Coming-of-age films can often be deeply moving, helping the audience to peel back the layers of their own adolescence and even become aware of the unresolved issues that we carry as a result of that. These films can also be wildly convoluted, trying too hard and doing too much at once. A Girl Like Grace is the rare coming-of-age film which happens to be both of these things, fortunately and unfortunately.
Grace (Ryan Destiny) is a 17-year-old Haitian-American girl who lives in a Mississippi trailer park with her mother, Lisa (Garcelle Beauvais). Grace, already a pensive introvert, is starting her senior year as an outcast as well, following the suicide of her best friend, Andrea (Paige Hurd). Lisa, who cares more about the men in her life and how she’s going to pay the bills, is of absolutely no help to Grace in her grief and the mother and daughter, who are portrayed as never having been close to begin with, only grow further apart as Grace becomes more isolated, alert and happy in her frequent daydreams about Andrea while sleepwalking in her interactions with the rest of the world.
Grace soon meets Andrea’s older sister, Share (Meagan Good), who moves back to town to care for her grandmother, and the two become close friends. While they have almost nothing in common, it’s quite obvious that Share is essentially a younger version of Lisa, and watching them grow closer as Grace and Lisa live in a fragile bubble of strained civility is deeply intriguing. Watching Grace relive her last months and days with Andrea, whose suicide is shrouded in mystery for the bulk of the film, is equally intriguing.
A Girl Like Grace could have been amazing, had director, co-writer, and co-star Ty Hodges actually lent more depth to Lisa’s character, who had been abused and lied to by every man she’d ever known, instead of depicting her as merely bitter and neglectful. The film could have also benefited from a true exploration of Andrea and Grace’s relationship, which was strictly platonic in life, but is alluded to being so much more than than in Grace’s daydreams of her. Grace is consumed with guilt over Andrea’s death, and part of this is because she hadn’t been entirely honest about her feelings for her best friend while she was alive. In addition, in the last quarter of the film, Hodges tries to jump genres from coming-of-age to cautionary tale, leaving the audience frustrated and confused.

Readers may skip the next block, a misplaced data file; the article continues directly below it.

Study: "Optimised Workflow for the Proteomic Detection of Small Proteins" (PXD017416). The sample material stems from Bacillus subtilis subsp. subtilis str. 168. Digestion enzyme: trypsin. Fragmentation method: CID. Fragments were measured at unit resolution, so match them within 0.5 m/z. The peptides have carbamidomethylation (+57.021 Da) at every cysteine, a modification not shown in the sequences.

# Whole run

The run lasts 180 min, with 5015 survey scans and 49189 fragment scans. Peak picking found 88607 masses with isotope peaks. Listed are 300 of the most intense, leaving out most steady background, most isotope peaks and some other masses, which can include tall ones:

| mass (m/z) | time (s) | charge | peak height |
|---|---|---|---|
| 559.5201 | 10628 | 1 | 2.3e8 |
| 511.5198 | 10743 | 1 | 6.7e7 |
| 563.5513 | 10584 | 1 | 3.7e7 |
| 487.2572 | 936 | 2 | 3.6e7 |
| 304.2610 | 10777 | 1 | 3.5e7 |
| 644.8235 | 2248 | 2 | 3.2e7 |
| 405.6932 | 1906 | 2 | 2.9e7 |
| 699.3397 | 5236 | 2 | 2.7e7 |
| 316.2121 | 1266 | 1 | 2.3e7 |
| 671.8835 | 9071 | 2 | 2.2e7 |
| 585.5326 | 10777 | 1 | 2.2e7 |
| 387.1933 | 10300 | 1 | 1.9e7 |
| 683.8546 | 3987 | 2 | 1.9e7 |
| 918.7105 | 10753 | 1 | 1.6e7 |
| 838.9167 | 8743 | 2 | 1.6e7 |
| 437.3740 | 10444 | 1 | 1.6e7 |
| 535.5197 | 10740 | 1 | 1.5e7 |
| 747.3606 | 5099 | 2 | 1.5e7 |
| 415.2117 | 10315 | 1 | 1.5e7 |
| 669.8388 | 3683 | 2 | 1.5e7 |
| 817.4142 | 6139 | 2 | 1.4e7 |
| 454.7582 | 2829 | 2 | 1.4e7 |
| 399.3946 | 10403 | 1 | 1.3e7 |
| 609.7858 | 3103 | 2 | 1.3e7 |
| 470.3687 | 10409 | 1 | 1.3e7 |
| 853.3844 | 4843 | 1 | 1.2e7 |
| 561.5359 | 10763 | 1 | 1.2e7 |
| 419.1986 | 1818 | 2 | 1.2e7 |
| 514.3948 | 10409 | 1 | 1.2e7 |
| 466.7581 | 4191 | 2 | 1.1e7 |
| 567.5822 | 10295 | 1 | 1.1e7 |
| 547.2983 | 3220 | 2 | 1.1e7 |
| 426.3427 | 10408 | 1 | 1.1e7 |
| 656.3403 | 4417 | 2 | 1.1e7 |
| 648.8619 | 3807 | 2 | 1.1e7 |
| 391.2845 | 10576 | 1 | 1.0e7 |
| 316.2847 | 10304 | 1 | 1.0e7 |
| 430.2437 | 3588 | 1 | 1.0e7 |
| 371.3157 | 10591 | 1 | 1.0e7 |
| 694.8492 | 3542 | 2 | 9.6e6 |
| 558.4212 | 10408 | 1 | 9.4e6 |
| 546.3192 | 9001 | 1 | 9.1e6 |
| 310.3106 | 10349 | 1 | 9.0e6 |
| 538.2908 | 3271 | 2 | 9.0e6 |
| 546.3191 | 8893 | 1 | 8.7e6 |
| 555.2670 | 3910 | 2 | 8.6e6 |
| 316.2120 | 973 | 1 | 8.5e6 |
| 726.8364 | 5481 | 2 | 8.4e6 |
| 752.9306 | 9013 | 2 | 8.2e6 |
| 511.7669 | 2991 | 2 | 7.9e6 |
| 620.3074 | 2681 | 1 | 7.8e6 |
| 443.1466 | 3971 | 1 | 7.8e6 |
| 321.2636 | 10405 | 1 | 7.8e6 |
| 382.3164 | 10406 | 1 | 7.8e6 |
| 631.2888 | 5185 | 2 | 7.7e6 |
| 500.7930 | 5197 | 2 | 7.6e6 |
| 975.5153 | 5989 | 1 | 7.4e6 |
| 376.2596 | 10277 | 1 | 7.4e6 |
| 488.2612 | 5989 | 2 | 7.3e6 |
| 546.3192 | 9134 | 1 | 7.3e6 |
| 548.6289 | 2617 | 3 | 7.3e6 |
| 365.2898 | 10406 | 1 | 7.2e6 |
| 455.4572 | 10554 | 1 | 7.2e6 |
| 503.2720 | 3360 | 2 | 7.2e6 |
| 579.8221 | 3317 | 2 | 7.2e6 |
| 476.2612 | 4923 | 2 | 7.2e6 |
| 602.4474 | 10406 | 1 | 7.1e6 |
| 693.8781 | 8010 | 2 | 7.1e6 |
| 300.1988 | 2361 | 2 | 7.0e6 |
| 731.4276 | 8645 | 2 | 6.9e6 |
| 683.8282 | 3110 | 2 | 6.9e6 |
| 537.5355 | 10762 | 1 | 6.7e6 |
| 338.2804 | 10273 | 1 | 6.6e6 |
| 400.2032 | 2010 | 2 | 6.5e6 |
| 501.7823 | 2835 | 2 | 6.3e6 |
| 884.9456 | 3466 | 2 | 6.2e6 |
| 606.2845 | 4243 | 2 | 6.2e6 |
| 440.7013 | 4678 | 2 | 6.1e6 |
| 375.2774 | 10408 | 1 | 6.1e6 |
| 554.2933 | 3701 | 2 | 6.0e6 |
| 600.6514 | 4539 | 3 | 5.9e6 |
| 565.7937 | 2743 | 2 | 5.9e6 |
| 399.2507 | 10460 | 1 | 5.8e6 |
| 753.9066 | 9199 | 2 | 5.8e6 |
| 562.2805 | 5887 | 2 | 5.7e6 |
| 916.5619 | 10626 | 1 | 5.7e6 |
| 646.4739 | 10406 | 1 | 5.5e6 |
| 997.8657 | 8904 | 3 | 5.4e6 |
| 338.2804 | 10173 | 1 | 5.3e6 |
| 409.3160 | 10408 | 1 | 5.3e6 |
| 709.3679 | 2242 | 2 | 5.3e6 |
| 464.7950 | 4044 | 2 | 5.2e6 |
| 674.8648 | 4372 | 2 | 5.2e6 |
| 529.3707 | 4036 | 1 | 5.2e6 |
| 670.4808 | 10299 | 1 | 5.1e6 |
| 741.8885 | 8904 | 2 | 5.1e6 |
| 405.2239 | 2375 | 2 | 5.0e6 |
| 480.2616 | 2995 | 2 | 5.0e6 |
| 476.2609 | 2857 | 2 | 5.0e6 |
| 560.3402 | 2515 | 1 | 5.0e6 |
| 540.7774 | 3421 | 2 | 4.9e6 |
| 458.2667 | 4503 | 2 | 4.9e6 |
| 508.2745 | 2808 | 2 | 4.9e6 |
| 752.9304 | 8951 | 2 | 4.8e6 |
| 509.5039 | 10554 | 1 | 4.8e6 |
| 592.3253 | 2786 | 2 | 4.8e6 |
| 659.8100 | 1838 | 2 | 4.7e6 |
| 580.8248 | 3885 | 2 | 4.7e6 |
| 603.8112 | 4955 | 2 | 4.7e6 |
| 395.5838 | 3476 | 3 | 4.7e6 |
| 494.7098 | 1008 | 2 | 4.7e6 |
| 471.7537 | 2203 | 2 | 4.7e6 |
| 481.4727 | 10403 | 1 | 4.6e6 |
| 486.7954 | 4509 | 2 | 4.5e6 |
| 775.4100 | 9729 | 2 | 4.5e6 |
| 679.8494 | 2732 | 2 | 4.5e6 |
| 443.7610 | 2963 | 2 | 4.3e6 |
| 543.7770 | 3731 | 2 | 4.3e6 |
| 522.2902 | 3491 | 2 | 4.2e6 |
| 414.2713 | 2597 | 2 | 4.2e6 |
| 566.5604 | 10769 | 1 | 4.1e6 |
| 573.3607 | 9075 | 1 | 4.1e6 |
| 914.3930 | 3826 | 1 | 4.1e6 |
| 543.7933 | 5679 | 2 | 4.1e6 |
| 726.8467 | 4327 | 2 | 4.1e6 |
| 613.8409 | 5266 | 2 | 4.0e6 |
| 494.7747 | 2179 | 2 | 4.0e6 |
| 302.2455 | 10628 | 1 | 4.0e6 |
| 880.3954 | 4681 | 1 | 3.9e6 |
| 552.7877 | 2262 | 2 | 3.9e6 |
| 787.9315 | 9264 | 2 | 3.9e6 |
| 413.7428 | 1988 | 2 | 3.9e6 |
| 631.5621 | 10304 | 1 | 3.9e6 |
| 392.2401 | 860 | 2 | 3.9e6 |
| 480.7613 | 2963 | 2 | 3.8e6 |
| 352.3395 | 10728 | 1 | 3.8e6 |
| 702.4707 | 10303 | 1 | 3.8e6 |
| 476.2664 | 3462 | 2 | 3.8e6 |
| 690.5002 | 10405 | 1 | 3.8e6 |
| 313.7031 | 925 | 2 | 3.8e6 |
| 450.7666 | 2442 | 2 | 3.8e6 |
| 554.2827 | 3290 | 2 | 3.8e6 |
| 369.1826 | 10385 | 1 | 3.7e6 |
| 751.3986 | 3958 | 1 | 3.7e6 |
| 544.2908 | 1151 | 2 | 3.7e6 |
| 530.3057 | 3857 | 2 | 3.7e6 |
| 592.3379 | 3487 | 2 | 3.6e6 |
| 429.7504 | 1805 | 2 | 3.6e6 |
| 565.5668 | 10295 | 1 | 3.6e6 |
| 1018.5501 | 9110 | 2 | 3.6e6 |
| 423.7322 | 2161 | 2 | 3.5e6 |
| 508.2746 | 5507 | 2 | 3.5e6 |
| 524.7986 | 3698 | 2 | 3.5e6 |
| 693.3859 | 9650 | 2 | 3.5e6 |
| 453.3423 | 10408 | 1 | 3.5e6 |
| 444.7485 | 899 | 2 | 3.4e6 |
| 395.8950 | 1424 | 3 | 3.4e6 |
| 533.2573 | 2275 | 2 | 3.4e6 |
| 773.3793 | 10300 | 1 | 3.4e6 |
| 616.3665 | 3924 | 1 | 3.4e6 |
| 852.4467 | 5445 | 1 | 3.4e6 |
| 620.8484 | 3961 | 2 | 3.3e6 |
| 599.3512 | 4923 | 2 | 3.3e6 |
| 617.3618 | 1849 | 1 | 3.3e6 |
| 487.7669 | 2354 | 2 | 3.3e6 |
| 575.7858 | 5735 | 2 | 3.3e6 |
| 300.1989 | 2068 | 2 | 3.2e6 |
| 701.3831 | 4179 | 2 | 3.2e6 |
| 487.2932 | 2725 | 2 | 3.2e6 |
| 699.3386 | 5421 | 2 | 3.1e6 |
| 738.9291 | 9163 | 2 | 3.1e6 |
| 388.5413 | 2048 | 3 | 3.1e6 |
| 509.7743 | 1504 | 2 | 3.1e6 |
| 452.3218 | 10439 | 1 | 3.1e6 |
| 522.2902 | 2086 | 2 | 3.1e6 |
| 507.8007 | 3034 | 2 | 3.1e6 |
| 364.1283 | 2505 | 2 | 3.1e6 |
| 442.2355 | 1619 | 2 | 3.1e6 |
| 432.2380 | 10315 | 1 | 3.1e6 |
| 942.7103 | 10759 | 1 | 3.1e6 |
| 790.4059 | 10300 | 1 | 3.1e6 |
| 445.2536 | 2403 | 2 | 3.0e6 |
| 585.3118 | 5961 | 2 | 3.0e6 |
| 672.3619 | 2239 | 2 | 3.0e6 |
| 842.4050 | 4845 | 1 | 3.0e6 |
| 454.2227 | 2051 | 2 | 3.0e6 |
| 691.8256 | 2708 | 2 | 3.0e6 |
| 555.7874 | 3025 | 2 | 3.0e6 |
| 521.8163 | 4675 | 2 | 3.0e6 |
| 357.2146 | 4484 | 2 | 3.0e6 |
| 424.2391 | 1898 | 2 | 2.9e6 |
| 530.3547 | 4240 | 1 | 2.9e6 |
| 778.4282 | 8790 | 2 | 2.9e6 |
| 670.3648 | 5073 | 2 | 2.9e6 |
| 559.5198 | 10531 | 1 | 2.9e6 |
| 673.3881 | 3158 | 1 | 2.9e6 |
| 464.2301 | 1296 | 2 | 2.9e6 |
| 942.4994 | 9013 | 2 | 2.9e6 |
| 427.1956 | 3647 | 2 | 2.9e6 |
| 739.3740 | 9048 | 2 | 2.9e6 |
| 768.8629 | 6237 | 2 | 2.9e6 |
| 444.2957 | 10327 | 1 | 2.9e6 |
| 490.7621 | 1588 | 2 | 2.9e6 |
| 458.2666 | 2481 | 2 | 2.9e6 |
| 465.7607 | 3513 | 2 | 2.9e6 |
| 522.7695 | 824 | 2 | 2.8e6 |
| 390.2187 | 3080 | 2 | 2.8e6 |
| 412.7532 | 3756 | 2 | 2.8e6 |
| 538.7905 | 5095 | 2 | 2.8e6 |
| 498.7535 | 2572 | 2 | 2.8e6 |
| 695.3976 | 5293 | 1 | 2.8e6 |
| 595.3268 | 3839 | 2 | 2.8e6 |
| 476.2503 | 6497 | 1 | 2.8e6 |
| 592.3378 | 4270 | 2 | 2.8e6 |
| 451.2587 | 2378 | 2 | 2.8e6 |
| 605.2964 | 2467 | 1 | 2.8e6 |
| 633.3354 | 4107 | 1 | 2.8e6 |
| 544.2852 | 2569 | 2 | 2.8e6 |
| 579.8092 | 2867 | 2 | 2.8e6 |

All that said, A Girl Like Grace was actually very, very good. Beauvais shines as Lisa while Destiny displays a surprising depth and sensitivity in her debut role. Interjecting Haitian Creole into the dialogue lent real authenticity to their interactions as well. Raven-Symone steals quite a few scenes in her role as Mary, the quintessential mean girl and queen bee, reminding the audience why she’s been acting from childhood. The story of two best friends who are tragically parted and how the survivor comes to terms with her life, making peace with the past could have done well to focus on them and less on auxiliary character, but overall, A Girl Like Grace was very well shot and acted, and leaves the audience wanting to see more from the entire cast.
I give this one 3.5 stars.